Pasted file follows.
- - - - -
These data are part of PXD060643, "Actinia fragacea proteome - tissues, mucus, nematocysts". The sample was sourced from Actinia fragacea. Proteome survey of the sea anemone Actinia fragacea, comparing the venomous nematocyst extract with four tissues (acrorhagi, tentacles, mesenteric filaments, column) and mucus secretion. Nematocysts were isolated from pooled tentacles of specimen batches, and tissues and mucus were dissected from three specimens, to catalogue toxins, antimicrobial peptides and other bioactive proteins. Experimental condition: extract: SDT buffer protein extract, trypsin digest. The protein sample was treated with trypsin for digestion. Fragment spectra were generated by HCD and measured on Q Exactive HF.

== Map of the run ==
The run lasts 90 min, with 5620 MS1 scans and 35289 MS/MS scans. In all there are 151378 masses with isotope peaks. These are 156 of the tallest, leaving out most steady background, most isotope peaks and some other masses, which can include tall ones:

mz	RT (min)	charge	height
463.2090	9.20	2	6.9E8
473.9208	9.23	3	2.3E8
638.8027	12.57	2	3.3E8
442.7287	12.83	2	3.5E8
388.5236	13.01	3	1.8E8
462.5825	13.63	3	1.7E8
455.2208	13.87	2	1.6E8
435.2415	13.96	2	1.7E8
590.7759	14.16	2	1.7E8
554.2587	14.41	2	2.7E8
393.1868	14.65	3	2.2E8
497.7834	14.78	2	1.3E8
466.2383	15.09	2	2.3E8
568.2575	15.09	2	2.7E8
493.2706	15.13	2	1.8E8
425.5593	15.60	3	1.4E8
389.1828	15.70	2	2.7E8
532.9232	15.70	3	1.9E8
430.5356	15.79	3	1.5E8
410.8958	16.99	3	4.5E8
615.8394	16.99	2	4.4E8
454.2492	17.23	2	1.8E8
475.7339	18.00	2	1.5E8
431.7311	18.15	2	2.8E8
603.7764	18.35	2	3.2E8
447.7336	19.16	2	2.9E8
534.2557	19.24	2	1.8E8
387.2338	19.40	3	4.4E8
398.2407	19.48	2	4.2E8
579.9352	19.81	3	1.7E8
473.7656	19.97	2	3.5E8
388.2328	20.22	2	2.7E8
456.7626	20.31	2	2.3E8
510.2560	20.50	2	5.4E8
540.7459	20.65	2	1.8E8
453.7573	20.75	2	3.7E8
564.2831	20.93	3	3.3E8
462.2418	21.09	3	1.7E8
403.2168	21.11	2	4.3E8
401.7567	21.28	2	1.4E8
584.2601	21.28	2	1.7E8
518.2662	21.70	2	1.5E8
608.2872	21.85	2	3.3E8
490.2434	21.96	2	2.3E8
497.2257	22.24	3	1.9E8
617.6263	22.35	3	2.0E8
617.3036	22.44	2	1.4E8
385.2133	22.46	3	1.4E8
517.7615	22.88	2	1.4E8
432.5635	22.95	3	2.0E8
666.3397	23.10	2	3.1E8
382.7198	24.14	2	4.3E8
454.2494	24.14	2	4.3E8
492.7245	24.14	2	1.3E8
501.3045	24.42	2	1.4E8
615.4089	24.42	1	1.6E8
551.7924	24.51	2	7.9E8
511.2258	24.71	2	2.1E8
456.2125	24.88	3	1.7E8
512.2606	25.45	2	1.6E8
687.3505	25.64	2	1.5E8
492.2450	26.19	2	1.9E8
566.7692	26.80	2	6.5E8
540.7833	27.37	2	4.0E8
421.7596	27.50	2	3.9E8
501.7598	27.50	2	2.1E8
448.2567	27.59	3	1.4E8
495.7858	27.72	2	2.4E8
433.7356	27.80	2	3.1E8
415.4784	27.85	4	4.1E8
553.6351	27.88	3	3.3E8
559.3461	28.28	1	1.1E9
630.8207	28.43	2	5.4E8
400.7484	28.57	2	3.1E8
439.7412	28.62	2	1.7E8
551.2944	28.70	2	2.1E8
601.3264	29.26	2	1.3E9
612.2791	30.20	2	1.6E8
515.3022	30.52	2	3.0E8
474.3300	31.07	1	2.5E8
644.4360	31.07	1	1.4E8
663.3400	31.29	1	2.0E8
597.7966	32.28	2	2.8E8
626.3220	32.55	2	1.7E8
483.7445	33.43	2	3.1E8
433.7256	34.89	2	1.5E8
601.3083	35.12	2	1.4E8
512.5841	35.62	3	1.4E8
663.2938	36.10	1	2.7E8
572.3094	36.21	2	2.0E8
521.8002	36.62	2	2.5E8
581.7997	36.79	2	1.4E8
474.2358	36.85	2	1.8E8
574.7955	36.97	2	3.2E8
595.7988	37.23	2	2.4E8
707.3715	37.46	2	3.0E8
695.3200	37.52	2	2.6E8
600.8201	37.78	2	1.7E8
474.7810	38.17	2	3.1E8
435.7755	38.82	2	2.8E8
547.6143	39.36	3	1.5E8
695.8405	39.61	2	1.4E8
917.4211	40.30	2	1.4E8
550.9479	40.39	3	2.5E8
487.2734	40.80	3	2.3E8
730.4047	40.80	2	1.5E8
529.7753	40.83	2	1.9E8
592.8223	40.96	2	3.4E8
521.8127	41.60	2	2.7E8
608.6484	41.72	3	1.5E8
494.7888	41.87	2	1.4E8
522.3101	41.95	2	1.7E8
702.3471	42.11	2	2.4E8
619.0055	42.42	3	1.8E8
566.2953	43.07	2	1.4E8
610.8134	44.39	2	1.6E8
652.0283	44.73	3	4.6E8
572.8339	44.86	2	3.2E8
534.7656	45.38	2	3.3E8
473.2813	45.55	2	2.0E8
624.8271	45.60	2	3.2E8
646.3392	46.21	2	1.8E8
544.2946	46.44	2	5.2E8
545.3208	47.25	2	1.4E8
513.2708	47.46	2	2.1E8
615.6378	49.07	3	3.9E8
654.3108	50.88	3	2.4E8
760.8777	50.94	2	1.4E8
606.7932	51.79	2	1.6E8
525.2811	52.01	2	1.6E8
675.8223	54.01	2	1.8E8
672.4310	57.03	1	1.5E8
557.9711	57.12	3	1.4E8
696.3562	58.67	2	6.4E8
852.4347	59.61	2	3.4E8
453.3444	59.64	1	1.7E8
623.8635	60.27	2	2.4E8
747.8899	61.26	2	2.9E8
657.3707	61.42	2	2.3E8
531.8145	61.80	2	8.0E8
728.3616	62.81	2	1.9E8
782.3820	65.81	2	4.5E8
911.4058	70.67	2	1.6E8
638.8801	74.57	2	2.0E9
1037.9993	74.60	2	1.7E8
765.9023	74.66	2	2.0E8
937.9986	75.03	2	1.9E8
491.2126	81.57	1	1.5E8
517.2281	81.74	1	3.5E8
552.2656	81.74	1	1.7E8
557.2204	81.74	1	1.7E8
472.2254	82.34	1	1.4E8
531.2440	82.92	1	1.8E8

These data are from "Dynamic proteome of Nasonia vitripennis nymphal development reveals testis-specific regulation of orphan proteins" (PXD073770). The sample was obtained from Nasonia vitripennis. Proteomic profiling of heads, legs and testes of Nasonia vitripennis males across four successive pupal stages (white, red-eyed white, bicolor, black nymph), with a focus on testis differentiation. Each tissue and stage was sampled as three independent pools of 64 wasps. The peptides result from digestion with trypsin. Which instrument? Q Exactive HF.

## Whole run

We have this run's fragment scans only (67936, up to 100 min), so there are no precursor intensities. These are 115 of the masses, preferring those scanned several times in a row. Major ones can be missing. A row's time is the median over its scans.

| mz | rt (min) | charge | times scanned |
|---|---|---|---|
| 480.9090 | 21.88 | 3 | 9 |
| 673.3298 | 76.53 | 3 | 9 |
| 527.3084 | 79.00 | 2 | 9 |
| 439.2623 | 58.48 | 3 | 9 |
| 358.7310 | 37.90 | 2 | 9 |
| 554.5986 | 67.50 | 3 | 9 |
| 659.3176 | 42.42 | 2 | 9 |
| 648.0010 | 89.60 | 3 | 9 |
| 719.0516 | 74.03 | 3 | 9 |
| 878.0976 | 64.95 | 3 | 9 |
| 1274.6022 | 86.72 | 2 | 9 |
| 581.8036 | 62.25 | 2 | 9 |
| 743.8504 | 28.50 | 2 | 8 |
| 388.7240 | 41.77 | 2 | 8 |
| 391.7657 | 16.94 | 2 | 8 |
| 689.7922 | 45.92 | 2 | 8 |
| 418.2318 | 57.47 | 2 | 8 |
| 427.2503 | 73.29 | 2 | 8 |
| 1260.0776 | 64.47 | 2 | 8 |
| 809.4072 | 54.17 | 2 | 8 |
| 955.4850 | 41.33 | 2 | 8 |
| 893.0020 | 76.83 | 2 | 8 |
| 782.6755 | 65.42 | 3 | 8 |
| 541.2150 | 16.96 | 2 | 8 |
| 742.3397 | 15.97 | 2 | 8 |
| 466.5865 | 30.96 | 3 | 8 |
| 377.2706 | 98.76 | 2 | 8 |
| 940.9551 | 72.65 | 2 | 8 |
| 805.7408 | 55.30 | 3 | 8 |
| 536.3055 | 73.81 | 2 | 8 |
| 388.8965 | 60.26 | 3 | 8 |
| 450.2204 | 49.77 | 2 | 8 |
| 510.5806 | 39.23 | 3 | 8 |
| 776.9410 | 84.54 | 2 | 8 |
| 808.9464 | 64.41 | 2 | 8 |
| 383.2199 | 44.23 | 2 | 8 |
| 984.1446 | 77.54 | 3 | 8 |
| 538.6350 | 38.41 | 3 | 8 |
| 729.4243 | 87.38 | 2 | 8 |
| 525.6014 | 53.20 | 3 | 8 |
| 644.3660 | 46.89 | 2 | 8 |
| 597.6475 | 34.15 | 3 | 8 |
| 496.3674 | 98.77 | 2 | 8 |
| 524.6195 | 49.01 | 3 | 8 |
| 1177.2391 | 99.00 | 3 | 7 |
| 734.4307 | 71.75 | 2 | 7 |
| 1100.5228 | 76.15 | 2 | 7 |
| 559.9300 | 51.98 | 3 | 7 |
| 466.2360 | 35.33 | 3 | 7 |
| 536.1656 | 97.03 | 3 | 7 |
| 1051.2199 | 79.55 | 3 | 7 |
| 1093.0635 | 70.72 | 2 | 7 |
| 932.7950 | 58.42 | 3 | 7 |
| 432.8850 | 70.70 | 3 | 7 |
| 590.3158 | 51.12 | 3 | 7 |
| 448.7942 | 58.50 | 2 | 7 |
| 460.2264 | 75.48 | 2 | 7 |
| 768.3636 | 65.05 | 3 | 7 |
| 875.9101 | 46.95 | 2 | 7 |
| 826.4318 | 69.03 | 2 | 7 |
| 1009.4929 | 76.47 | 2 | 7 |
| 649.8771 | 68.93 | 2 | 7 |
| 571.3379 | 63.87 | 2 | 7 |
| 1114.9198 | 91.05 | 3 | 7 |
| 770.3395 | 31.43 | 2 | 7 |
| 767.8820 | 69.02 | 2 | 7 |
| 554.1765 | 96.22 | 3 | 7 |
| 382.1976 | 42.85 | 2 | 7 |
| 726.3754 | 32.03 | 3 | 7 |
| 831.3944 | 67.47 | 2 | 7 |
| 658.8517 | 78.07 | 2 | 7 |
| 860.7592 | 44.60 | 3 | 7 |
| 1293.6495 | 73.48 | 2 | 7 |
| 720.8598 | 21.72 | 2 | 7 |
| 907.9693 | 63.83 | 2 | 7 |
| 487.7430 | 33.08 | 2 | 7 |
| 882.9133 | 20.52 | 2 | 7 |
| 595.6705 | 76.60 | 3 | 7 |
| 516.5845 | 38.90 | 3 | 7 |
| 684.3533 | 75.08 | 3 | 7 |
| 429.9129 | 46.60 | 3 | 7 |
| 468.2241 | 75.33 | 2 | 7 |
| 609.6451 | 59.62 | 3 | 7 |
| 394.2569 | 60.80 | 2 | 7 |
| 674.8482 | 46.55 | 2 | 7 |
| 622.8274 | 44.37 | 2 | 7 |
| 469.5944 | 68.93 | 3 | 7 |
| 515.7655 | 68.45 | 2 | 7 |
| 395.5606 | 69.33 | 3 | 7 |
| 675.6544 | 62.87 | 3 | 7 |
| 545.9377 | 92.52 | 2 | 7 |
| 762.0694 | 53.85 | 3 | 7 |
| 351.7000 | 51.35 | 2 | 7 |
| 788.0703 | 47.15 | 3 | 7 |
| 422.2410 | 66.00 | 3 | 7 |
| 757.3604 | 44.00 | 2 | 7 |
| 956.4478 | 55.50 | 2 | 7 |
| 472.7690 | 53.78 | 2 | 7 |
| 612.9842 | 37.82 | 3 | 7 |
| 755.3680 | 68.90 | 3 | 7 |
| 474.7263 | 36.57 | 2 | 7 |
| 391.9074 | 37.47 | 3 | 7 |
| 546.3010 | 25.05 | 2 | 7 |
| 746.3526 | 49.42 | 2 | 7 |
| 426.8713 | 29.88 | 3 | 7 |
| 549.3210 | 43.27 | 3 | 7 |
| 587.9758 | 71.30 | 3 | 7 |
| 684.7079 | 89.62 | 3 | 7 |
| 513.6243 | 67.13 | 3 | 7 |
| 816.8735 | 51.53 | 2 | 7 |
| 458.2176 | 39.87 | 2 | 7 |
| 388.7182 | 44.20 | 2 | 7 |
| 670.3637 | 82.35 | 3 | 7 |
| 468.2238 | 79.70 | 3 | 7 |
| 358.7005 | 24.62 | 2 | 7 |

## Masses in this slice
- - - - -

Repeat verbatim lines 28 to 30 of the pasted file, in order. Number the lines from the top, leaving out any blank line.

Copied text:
431.7311	18.15	2	2.8E8
603.7764	18.35	2	3.2E8
447.7336	19.16	2	2.9E8